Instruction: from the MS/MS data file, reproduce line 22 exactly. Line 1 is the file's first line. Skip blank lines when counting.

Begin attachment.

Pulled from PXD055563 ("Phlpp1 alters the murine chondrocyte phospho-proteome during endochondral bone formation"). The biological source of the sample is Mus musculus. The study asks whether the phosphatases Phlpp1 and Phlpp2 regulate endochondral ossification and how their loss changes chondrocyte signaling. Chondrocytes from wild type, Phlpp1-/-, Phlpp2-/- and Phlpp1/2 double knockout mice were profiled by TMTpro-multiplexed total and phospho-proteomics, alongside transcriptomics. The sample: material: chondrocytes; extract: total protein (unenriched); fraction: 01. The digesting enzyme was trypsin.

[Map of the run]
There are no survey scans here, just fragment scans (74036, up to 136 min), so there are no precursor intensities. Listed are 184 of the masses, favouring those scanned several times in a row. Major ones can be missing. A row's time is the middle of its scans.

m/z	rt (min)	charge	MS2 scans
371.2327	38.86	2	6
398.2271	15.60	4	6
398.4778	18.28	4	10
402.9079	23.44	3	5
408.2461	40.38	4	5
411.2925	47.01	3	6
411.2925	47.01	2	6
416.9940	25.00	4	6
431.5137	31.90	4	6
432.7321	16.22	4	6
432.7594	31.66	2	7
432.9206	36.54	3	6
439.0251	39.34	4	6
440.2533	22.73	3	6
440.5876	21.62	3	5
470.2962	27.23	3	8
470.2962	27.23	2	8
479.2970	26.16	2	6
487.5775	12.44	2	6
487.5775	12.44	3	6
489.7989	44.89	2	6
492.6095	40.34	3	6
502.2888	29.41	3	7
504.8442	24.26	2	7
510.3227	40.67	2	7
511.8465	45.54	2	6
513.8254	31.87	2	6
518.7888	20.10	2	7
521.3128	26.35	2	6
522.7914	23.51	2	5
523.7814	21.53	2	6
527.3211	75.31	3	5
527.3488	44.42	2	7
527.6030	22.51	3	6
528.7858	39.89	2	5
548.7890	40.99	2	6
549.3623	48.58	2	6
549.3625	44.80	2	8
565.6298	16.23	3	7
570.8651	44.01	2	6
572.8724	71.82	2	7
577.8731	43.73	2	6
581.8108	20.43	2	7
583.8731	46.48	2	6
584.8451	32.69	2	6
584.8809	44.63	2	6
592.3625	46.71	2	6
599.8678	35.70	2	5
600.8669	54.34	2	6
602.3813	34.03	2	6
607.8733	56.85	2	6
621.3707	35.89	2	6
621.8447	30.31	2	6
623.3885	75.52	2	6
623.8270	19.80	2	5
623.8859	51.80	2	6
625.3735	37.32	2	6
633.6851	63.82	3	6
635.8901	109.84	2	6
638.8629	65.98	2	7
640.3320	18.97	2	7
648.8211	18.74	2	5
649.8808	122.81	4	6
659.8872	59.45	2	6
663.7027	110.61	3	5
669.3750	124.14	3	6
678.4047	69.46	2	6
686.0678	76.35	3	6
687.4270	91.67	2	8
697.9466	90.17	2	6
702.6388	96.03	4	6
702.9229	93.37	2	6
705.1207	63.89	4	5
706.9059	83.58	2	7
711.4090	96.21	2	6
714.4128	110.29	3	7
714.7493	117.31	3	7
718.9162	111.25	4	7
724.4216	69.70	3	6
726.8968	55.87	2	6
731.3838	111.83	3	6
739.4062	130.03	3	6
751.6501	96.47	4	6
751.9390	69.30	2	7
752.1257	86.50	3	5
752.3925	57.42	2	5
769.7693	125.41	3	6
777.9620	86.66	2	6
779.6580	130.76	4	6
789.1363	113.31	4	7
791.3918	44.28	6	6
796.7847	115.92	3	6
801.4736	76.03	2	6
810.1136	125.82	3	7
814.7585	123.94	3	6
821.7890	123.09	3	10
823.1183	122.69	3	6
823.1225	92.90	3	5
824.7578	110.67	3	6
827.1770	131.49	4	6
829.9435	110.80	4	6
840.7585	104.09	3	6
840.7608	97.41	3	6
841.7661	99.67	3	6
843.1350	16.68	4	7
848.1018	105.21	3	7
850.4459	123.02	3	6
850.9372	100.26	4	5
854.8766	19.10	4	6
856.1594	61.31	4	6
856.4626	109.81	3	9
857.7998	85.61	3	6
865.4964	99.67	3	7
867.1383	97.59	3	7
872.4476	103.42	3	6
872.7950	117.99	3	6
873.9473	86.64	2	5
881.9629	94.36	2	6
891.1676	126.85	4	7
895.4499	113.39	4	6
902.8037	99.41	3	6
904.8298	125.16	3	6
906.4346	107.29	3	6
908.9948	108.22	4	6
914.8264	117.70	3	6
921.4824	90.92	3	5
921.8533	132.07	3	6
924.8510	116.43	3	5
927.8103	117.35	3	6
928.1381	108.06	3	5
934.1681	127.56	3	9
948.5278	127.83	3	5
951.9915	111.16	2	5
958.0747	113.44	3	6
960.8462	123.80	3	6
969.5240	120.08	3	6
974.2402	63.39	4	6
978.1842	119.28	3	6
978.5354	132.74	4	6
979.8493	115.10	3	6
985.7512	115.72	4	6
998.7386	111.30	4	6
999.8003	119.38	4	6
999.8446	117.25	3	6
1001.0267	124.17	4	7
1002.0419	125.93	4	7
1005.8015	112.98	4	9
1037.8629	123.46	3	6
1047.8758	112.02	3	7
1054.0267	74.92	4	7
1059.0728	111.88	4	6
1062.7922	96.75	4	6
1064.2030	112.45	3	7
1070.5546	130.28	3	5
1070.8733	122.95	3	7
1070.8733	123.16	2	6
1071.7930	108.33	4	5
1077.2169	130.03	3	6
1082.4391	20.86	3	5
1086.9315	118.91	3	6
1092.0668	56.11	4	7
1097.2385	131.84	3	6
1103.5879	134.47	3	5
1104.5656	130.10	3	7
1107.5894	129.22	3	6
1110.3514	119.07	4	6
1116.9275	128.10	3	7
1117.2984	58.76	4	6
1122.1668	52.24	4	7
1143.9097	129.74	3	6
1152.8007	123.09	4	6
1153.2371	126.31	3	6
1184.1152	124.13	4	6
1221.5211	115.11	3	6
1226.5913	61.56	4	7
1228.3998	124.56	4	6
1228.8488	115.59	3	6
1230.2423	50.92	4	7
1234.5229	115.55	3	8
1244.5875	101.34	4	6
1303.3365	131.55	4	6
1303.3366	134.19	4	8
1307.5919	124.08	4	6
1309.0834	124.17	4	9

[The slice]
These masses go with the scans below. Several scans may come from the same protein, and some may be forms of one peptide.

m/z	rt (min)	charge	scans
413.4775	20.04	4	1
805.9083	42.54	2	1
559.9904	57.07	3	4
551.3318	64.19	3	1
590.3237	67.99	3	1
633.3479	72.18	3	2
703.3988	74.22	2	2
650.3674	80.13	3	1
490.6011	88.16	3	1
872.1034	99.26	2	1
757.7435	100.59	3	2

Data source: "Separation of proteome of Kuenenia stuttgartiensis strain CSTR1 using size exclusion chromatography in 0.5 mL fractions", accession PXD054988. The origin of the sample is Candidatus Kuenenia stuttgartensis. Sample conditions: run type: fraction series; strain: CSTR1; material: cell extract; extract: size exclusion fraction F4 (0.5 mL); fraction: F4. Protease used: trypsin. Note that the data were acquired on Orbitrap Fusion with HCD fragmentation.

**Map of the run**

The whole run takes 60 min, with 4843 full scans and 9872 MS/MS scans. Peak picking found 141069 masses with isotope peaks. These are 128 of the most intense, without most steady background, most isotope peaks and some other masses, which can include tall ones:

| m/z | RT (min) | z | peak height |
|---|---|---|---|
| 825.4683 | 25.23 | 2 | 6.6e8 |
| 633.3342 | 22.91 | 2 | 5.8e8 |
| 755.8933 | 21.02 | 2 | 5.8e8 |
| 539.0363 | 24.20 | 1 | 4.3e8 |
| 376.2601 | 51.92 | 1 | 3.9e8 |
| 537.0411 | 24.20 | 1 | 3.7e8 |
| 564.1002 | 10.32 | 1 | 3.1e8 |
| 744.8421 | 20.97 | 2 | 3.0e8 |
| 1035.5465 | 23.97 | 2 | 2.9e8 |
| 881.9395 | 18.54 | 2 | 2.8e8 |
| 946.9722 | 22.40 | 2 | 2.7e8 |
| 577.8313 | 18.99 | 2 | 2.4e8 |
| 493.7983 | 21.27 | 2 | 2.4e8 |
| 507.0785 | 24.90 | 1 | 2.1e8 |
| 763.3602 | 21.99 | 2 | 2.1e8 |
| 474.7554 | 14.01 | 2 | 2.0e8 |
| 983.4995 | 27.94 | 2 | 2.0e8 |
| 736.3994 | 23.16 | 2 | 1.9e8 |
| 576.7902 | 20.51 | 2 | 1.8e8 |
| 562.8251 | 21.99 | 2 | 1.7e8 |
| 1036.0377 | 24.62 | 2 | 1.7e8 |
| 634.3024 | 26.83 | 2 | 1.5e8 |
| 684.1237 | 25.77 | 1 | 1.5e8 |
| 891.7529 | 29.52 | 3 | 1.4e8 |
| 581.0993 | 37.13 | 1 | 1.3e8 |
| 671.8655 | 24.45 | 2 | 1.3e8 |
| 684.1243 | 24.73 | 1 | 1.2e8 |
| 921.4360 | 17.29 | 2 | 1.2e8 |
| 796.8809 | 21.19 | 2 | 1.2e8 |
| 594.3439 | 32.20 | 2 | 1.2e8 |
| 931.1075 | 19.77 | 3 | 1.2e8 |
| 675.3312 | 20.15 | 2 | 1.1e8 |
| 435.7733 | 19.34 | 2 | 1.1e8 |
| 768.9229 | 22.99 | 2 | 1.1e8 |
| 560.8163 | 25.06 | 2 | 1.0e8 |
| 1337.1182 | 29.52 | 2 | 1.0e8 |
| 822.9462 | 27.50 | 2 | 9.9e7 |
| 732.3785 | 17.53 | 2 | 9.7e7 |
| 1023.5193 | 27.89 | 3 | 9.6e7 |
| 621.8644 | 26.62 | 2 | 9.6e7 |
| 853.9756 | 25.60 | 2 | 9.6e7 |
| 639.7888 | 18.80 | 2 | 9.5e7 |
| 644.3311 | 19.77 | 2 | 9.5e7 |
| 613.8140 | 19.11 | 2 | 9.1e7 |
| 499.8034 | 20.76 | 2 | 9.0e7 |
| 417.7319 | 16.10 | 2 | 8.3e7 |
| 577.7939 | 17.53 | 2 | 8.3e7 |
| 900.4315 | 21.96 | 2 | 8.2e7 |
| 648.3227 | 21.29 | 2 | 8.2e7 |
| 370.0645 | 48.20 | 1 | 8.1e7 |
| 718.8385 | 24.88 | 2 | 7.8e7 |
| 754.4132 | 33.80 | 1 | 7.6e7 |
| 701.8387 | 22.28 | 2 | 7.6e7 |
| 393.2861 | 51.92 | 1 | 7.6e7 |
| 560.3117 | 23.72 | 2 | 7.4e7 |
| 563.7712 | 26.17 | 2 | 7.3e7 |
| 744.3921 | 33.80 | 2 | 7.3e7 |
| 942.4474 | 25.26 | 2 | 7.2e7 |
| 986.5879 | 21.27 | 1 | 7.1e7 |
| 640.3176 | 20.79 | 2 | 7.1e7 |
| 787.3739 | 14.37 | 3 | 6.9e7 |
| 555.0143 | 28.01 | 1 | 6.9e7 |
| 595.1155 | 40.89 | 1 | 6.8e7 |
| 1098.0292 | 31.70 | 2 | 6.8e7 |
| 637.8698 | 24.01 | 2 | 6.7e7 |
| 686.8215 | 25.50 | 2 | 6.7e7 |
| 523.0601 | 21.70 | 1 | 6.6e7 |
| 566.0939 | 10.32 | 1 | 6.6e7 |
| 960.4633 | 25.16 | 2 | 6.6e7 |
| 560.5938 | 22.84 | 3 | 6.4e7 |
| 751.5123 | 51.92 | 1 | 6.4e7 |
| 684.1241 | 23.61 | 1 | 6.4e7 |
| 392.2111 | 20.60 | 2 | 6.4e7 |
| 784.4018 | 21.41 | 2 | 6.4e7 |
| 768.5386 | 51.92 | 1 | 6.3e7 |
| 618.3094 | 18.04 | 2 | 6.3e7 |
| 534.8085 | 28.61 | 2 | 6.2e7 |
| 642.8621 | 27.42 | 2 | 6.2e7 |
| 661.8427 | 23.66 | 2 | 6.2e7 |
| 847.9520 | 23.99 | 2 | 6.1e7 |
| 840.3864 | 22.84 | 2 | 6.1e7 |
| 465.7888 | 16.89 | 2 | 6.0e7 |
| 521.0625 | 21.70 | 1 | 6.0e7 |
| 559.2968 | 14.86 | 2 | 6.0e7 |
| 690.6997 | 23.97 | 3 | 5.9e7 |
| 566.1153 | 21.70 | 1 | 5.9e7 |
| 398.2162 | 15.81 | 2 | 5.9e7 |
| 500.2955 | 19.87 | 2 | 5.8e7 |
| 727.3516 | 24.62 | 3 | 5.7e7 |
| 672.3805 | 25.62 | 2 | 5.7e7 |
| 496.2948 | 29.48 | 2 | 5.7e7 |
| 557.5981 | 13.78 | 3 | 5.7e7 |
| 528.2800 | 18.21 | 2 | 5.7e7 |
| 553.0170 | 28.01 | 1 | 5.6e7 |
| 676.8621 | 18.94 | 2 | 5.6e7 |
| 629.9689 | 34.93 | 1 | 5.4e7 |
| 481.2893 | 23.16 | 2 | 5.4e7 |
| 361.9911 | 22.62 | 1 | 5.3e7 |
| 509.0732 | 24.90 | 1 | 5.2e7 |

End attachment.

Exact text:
479.2970	26.16	2	6